Cass Gilbert Society


Allen Memorial Hospital, Oberlin, OH

Historical image of the Allen Memorial Hospital.

Image courtesy Oberlin Archives

Allen Memorial Hospital

Other Names:
Oberlin Maternity Hospital
200 West Lorain Street, Oberlin, Ohio
Design & Construction:
1924-1925[1924-1925 Irish-1999; Christen-2001]
Cass Gilbert, with Cass Gilbert Jr. 

From 1908 to 1931, Cass Gilbert was consulting architect to Oberlin College in Ohio. A bequest from the estate of Dr. Dudley Peter Allen was to fund the design and construction of a hospital to be owned by the college and shared with the town. Gilbert's first design for the hospital had been presented to the college in 1920. [Christen-2001 p 215] As with most of Gilbert's Oberlin projects, funding lagged behind the design work, and it was only after the college received a generous donation that the hospital was able to leave the drawing board. The Allen Memorial Hospital was approved by college trustees on June 13, 1924, and construction began the following month. It cost $146,233 and opened to patients in November 1925, just a year and a half after the board of trustees authorized construction.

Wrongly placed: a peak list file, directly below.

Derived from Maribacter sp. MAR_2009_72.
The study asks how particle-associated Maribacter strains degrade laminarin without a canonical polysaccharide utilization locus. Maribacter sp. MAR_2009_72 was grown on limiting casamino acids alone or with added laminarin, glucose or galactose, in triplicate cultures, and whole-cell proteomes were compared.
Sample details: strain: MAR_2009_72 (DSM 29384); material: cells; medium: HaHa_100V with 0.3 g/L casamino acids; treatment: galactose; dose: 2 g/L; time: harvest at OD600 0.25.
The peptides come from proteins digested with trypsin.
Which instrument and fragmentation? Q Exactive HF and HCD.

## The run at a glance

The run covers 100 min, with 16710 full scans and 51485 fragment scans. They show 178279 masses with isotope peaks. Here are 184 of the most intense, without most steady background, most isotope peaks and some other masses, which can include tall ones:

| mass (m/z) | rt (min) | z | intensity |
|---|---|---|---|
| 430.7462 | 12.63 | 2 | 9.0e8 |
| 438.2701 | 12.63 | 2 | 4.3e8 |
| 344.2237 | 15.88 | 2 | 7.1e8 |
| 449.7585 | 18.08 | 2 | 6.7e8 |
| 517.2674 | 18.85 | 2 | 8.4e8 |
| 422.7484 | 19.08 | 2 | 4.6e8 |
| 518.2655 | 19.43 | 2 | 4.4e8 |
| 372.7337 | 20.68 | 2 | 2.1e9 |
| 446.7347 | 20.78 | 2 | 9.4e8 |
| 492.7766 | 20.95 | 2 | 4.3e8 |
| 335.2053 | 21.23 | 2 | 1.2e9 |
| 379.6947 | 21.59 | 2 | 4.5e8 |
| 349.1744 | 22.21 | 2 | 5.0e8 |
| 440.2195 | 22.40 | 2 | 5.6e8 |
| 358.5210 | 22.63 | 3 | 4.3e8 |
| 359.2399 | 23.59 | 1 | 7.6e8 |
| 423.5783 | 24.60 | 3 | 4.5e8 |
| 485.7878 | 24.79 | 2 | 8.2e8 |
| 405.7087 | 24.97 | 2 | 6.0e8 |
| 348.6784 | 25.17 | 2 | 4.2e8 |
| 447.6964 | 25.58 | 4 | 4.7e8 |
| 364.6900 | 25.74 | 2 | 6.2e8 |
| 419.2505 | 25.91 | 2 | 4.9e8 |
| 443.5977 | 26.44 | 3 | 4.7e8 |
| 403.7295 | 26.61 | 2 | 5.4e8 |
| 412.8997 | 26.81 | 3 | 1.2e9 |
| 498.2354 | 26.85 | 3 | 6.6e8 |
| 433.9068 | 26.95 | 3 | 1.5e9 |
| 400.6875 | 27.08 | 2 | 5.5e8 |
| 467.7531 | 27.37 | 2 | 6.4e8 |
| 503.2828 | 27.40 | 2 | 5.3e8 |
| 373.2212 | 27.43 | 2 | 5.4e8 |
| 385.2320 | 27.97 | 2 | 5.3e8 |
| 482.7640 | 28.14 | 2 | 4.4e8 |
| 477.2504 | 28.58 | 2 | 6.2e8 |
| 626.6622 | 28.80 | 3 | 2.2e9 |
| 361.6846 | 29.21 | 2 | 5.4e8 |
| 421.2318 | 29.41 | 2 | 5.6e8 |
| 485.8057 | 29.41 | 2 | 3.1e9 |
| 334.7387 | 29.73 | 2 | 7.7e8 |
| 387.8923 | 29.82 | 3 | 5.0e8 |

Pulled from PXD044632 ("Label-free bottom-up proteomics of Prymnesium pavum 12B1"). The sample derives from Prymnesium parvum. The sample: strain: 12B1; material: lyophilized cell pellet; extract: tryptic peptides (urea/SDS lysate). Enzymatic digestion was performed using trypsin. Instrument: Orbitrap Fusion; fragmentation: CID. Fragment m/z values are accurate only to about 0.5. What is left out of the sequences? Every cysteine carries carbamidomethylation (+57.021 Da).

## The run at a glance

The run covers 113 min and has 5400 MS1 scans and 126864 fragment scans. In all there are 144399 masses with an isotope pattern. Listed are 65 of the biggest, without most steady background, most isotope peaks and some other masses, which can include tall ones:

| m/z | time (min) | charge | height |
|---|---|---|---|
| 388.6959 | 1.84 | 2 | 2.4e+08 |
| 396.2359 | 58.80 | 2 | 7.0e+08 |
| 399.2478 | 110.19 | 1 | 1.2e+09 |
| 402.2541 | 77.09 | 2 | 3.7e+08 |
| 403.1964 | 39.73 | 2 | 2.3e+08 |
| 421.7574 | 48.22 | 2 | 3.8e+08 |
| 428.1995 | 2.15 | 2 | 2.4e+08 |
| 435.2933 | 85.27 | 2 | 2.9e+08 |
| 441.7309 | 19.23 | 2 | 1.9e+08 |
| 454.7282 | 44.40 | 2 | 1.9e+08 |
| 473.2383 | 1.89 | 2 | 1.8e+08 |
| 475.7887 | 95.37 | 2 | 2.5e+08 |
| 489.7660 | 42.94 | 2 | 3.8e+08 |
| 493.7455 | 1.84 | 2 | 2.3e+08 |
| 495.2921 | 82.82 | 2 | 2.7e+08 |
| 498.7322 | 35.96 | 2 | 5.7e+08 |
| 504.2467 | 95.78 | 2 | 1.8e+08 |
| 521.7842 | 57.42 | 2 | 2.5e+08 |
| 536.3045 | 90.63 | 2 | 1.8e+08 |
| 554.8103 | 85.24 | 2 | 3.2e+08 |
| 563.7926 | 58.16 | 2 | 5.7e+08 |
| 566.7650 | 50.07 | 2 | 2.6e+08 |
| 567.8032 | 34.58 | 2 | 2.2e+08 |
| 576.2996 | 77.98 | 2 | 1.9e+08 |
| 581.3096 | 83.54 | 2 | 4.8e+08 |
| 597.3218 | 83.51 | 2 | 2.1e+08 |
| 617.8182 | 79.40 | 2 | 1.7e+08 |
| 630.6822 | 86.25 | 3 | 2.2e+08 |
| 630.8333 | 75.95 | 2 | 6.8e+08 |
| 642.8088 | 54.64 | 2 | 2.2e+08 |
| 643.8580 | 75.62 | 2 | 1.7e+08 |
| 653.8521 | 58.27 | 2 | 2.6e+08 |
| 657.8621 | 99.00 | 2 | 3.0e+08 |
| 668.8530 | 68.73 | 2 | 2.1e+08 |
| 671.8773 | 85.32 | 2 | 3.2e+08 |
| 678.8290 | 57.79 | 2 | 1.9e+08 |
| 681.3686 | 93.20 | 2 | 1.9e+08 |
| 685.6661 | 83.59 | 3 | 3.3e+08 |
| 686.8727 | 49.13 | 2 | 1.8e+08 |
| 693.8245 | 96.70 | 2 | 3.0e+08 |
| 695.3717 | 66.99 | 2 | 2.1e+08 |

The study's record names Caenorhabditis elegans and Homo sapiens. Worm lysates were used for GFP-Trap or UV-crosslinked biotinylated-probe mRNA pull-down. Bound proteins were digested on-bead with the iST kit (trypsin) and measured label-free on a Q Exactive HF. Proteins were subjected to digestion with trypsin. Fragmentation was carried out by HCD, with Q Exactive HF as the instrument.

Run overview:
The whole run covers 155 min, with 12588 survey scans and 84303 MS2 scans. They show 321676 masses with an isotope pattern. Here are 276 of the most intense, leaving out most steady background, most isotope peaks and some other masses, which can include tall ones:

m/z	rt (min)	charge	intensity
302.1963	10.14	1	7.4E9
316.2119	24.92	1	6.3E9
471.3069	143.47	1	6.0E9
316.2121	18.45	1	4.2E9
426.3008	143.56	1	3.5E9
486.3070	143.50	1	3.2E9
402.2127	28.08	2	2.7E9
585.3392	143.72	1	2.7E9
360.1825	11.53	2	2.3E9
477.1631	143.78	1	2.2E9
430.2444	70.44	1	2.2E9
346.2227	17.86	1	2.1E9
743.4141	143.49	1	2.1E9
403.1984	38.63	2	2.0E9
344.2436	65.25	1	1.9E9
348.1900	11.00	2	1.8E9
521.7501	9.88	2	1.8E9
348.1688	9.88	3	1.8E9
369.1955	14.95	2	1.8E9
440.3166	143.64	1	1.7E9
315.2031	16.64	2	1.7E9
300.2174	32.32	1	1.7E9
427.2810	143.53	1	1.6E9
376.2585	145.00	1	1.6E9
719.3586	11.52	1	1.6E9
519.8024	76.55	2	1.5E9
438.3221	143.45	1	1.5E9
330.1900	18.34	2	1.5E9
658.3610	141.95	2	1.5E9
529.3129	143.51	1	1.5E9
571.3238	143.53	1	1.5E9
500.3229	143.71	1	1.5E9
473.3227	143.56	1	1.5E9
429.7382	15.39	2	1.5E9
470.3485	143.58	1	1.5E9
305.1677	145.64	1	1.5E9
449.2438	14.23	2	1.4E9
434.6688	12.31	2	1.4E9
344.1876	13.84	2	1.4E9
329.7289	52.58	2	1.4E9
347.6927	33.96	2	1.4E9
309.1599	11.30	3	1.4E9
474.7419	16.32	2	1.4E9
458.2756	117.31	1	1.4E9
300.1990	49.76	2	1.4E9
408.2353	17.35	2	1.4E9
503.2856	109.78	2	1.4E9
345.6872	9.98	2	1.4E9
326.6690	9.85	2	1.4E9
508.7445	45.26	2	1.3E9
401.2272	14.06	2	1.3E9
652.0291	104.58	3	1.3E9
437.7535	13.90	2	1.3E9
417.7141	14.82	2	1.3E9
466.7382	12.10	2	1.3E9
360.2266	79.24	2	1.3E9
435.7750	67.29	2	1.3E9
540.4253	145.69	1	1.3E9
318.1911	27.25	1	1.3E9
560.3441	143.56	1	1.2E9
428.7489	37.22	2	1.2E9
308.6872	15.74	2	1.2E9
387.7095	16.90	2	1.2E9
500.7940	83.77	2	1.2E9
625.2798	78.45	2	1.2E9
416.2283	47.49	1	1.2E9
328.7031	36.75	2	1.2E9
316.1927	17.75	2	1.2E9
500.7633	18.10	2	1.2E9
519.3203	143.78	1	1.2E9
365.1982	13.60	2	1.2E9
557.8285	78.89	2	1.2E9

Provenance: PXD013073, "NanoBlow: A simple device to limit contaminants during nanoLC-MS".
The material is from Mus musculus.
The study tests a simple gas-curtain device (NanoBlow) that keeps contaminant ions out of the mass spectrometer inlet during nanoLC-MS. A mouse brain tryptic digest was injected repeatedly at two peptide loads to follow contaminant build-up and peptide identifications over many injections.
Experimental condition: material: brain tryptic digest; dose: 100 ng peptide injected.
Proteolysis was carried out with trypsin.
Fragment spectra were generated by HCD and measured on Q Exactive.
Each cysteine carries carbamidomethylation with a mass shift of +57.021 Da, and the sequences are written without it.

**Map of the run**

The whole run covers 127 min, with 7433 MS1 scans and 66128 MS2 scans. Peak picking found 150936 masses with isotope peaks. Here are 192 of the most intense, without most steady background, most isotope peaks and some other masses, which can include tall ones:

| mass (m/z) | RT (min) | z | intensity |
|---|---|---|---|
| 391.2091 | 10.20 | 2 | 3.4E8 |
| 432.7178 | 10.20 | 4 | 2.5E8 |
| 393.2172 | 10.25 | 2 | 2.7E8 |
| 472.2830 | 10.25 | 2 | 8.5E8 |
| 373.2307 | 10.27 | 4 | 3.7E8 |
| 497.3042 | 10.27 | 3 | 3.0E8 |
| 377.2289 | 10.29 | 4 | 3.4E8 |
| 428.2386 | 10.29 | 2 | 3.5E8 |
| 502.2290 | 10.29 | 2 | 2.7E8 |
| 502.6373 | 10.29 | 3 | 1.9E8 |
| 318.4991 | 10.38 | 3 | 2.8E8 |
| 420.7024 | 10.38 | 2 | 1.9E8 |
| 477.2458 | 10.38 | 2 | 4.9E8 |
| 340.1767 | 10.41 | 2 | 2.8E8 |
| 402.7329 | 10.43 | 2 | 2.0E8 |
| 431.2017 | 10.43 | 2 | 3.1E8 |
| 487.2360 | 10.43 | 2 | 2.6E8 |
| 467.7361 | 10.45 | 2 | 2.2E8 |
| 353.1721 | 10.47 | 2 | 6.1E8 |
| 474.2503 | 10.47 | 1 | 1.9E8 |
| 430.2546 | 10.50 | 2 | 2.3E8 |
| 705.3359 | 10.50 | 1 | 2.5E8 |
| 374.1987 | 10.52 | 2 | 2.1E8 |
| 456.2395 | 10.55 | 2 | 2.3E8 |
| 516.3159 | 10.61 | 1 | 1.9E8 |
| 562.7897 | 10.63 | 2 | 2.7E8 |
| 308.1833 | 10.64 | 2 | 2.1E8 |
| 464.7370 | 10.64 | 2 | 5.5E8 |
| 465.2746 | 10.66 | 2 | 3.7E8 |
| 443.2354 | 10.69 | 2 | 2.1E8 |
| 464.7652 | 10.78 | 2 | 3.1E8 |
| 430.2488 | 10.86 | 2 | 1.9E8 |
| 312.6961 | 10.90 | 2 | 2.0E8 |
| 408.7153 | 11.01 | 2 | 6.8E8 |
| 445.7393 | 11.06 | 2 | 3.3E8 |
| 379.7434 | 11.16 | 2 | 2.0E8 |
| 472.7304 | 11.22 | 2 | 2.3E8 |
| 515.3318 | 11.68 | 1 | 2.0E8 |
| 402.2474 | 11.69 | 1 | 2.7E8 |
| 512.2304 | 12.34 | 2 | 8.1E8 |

Allen Memorial Hospital is named for a leading surgeon of Cleveland, Ohio, and Oberlin graduate Dr. Dudley P. Allen, as well as for Dr. Allen's father, Dr. Dudley Allen, who was a physician in the town of Oberlin for his entire career. It was the mother and widow of the two respective Dr. Allens who funded the clinic. [Blodgett-1985 p 219]

The hospital as designed by Gilbert was a simple but pleasant one-story, Spanish Mission style building. It featured recessed classical archways with six-light double-hung windows and a straightforward gable roof of red clay tile. In contrast to the stone and brick academic buildings he designed for Oberlin, Gilbert selected stucco for the hospital facades, perhaps to reserve more of the budget for programmatic concerns. By 1924, Gilbert was in his mid-60s, and it was his son, Cass Gilbert, Jr. who was charged with managing the construction. [Christen-2001 p 215]

The hospital has undergone several phases of renovation through the years, including the addition of a second story and a surgery center. In the course of modernization, the front-facing gable ends were removed; these had provided much of the charm to Gilbert's original design. Employing a subtle but whimsical detail, Gilbert placed blue tile roundels above the windows, each featuring a distinct medical figure.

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